Ozzie gives Ohman some tough love

KANSAS CITY – Manager Ozzie Guillen did just about the only thing he can do with reliever Will Ohman, he gave him a kick in the pants Tuesday.

“He’s here, I have to use him; we’ve got only 11 pitchers,” Guillen said. “I don’t have the luxury to [matchup Ohman to lefties]. Maybe later on I will. But he’s got to get his head out of his [expletive]. I don’t want to punish the kid. He had what, two bad games? He knows that, we all know that. I’m not going to change anything.”

It’s probably not the answer many White Sox fans want to hear after the left-hander gave up three runs in each of his first two outings and carried a 27.00 ERA into the second series of the season, this one against Kansas City.

“I don’t care what the fans think or what the media says,” Guillen said. “It’s my problem He needs to pitch. We need him pitching. If he’s not going to help us, we’ll put people in his place that will. I’m not going to put him in and then yank him back out. If you’re pitching and you see someone warming up right away, you lose your confidence. I want to show this kid I still have confidence in him and that he can get people out. I still believe he can help us.”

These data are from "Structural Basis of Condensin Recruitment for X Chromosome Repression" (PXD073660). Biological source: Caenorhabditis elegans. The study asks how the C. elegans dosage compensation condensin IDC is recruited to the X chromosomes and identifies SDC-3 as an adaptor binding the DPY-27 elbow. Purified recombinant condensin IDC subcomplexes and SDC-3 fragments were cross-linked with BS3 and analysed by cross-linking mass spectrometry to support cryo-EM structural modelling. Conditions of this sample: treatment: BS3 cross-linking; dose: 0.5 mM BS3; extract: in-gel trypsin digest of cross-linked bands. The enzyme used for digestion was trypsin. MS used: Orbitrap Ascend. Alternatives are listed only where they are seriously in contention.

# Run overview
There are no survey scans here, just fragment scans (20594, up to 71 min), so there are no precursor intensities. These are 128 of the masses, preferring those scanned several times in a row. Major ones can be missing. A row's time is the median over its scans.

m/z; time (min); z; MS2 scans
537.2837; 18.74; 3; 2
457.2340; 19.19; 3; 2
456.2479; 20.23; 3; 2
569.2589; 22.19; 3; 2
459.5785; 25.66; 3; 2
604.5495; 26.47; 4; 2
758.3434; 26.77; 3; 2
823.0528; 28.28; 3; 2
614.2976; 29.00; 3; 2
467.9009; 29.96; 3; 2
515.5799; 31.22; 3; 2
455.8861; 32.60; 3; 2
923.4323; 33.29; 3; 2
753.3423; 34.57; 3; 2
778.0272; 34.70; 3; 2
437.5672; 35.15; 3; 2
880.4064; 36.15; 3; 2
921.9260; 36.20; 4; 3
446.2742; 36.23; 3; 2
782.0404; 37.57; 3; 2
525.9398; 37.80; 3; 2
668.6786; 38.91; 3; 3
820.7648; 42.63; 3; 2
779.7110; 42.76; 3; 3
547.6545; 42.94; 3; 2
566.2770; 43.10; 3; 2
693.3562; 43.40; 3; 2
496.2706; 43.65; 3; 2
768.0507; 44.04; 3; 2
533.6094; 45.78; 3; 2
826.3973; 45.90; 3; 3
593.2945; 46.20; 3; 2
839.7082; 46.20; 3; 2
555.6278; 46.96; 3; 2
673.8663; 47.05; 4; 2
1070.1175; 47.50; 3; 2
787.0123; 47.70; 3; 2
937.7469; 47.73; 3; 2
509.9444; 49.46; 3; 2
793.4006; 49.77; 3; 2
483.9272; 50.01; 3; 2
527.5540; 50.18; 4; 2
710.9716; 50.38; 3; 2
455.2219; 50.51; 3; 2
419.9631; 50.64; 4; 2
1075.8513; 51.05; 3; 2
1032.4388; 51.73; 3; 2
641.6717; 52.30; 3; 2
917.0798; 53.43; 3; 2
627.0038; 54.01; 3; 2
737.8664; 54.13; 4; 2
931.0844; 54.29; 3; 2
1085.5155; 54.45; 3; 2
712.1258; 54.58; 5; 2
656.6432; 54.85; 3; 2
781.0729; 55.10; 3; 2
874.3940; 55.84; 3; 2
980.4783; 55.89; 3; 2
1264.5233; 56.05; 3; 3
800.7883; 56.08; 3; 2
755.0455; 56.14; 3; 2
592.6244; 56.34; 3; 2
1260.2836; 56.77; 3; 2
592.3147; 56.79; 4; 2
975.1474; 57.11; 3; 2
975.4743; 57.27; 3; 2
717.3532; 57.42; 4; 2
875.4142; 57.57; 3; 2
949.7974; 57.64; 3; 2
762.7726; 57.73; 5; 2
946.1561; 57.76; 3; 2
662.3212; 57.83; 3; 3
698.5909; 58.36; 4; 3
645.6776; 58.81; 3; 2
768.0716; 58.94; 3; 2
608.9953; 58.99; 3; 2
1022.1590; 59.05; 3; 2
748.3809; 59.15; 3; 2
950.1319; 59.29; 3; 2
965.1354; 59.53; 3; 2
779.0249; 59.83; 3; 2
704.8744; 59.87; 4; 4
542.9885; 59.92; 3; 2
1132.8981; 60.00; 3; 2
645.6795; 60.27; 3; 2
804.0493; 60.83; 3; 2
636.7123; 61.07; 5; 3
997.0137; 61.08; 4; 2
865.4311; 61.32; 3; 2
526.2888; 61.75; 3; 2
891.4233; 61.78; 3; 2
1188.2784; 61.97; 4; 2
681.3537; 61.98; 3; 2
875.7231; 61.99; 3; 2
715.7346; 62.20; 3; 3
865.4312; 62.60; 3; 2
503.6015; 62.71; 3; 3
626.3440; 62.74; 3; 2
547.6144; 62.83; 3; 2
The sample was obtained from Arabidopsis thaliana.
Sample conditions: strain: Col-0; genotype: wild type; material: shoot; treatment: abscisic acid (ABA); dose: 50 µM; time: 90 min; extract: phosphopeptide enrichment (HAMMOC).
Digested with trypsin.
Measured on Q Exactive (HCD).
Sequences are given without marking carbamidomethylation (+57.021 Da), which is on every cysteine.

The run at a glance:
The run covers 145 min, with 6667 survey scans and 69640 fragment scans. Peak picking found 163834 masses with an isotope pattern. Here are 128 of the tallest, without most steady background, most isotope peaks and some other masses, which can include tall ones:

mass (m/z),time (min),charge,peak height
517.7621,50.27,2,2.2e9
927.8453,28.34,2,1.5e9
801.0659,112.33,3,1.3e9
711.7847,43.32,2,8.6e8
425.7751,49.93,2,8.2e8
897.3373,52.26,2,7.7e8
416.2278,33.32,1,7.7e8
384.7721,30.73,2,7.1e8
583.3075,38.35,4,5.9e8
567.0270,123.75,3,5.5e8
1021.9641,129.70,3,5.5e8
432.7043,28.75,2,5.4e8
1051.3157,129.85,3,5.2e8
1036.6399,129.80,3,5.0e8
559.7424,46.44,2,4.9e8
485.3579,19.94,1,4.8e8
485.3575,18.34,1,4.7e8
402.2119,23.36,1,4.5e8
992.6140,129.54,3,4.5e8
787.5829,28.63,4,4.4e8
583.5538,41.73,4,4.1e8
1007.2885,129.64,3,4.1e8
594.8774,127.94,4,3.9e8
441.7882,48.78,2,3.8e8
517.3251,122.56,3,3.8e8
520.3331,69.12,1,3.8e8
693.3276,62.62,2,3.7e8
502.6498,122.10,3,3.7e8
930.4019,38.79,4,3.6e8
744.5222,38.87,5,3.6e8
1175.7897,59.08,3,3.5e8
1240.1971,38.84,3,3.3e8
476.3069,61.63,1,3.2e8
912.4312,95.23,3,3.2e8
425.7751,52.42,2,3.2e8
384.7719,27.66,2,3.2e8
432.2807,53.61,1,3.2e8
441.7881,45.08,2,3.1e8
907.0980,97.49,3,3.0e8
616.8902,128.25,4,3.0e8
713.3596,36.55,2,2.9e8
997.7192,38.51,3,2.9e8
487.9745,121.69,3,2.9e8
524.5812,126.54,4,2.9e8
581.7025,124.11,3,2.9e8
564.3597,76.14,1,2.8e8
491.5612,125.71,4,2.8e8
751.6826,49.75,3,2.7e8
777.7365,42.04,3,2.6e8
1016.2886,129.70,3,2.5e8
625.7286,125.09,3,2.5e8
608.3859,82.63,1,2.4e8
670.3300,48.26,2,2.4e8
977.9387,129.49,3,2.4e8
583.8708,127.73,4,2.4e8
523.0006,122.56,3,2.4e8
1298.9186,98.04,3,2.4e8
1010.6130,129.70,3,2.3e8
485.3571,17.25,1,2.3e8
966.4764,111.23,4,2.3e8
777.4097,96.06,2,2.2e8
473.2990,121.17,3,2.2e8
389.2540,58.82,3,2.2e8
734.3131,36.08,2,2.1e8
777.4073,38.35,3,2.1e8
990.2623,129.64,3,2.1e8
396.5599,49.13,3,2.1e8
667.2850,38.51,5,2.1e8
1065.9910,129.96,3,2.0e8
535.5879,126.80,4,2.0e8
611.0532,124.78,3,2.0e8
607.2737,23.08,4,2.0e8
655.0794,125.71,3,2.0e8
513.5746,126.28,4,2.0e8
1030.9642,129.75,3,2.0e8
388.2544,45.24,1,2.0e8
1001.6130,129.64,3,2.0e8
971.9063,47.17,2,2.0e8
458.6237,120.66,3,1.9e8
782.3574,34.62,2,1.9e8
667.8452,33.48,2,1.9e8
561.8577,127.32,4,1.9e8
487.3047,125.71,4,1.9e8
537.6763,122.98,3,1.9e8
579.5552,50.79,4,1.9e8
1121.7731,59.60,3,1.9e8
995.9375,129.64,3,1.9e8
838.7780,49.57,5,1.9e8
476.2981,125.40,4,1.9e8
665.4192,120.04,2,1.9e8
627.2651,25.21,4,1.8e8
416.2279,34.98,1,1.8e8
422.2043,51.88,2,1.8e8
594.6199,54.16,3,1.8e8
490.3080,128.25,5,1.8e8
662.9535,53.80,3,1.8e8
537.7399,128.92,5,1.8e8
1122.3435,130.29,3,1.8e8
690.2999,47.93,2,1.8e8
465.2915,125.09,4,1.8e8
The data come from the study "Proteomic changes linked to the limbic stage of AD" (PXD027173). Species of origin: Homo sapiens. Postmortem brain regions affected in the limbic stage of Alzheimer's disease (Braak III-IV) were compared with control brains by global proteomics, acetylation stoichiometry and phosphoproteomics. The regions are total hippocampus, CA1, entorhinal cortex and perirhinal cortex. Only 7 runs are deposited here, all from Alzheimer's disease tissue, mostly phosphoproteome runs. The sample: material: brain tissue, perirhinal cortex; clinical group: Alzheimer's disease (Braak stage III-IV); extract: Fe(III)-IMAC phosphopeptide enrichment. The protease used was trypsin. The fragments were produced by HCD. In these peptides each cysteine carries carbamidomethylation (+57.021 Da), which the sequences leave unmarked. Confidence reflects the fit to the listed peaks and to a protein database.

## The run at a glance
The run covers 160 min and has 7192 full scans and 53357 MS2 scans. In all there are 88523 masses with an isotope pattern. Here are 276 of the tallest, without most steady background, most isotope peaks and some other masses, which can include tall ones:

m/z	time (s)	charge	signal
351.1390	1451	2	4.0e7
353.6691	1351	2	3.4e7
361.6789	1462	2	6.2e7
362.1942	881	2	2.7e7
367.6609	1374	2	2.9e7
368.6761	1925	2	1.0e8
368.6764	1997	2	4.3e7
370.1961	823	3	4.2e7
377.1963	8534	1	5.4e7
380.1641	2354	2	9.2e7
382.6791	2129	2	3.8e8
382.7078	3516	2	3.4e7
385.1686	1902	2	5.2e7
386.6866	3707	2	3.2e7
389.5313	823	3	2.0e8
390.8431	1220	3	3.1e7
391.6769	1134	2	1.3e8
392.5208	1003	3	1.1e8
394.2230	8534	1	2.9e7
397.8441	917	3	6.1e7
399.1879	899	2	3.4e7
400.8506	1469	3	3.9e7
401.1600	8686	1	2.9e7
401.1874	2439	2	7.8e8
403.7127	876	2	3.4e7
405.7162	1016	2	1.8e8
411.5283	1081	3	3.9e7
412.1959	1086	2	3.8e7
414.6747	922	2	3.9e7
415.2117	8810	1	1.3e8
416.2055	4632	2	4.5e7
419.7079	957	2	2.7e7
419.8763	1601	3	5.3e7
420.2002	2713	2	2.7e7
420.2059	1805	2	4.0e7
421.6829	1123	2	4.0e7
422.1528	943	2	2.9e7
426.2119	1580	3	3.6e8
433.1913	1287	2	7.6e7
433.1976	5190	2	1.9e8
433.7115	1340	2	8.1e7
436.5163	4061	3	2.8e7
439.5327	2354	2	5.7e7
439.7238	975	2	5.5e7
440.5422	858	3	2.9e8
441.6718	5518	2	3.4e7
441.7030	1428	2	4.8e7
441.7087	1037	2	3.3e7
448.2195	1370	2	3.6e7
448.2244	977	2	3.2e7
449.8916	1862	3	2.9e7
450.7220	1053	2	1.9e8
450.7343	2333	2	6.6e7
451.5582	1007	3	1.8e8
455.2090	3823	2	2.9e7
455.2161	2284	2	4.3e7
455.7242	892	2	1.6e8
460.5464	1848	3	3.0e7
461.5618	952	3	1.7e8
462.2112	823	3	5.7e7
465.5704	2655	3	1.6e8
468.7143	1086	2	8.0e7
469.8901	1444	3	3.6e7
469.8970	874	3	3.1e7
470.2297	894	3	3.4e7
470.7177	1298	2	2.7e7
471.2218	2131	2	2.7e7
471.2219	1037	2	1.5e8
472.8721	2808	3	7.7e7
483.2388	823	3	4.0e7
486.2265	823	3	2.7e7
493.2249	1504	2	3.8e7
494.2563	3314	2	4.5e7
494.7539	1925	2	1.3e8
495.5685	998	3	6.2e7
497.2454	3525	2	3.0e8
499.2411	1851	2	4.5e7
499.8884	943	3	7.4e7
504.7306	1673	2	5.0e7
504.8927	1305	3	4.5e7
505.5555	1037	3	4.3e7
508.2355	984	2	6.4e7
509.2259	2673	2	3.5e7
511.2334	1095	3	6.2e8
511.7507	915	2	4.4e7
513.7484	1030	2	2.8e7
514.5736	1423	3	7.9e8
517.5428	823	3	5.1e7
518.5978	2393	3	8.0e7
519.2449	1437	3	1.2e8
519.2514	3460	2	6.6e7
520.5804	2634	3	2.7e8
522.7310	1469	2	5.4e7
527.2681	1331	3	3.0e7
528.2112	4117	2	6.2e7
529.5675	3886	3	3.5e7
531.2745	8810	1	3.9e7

Ohman said that his issue is with control and is confident that he can resolve it.

“It stinks because it’s early and you don’t want to start off like this,” Ohman said after Sunday’s game at Cleveland. “I had a chance to keep us in the ballgame, that’s what I wanted to do. But if this was two bad games in a row in August, it would be exactly the same: frustrating but not worried.”

If the White Sox ever increased the pitching staff to 12 men it figures to reduce the load on Ohman. At that point he could do what he does best and work as a left-handed specialist. Ohman entered the season with the fifth best batting average against vs. left-handers at .208. Only C.J. Wilson (.181), Damaso Marte (.194), Dontrelle Willis (.205) and Paul Maholm (.208) were better.

“He’s pitching a little longer now because they were scoring runs [taxing the bullpen]” Guillen said. “The reason I put him back [Sunday] was to let him regroup. We were already down. Just give him another inning, and it gives us a chance to rest the other relievers, but he couldn’t do it.”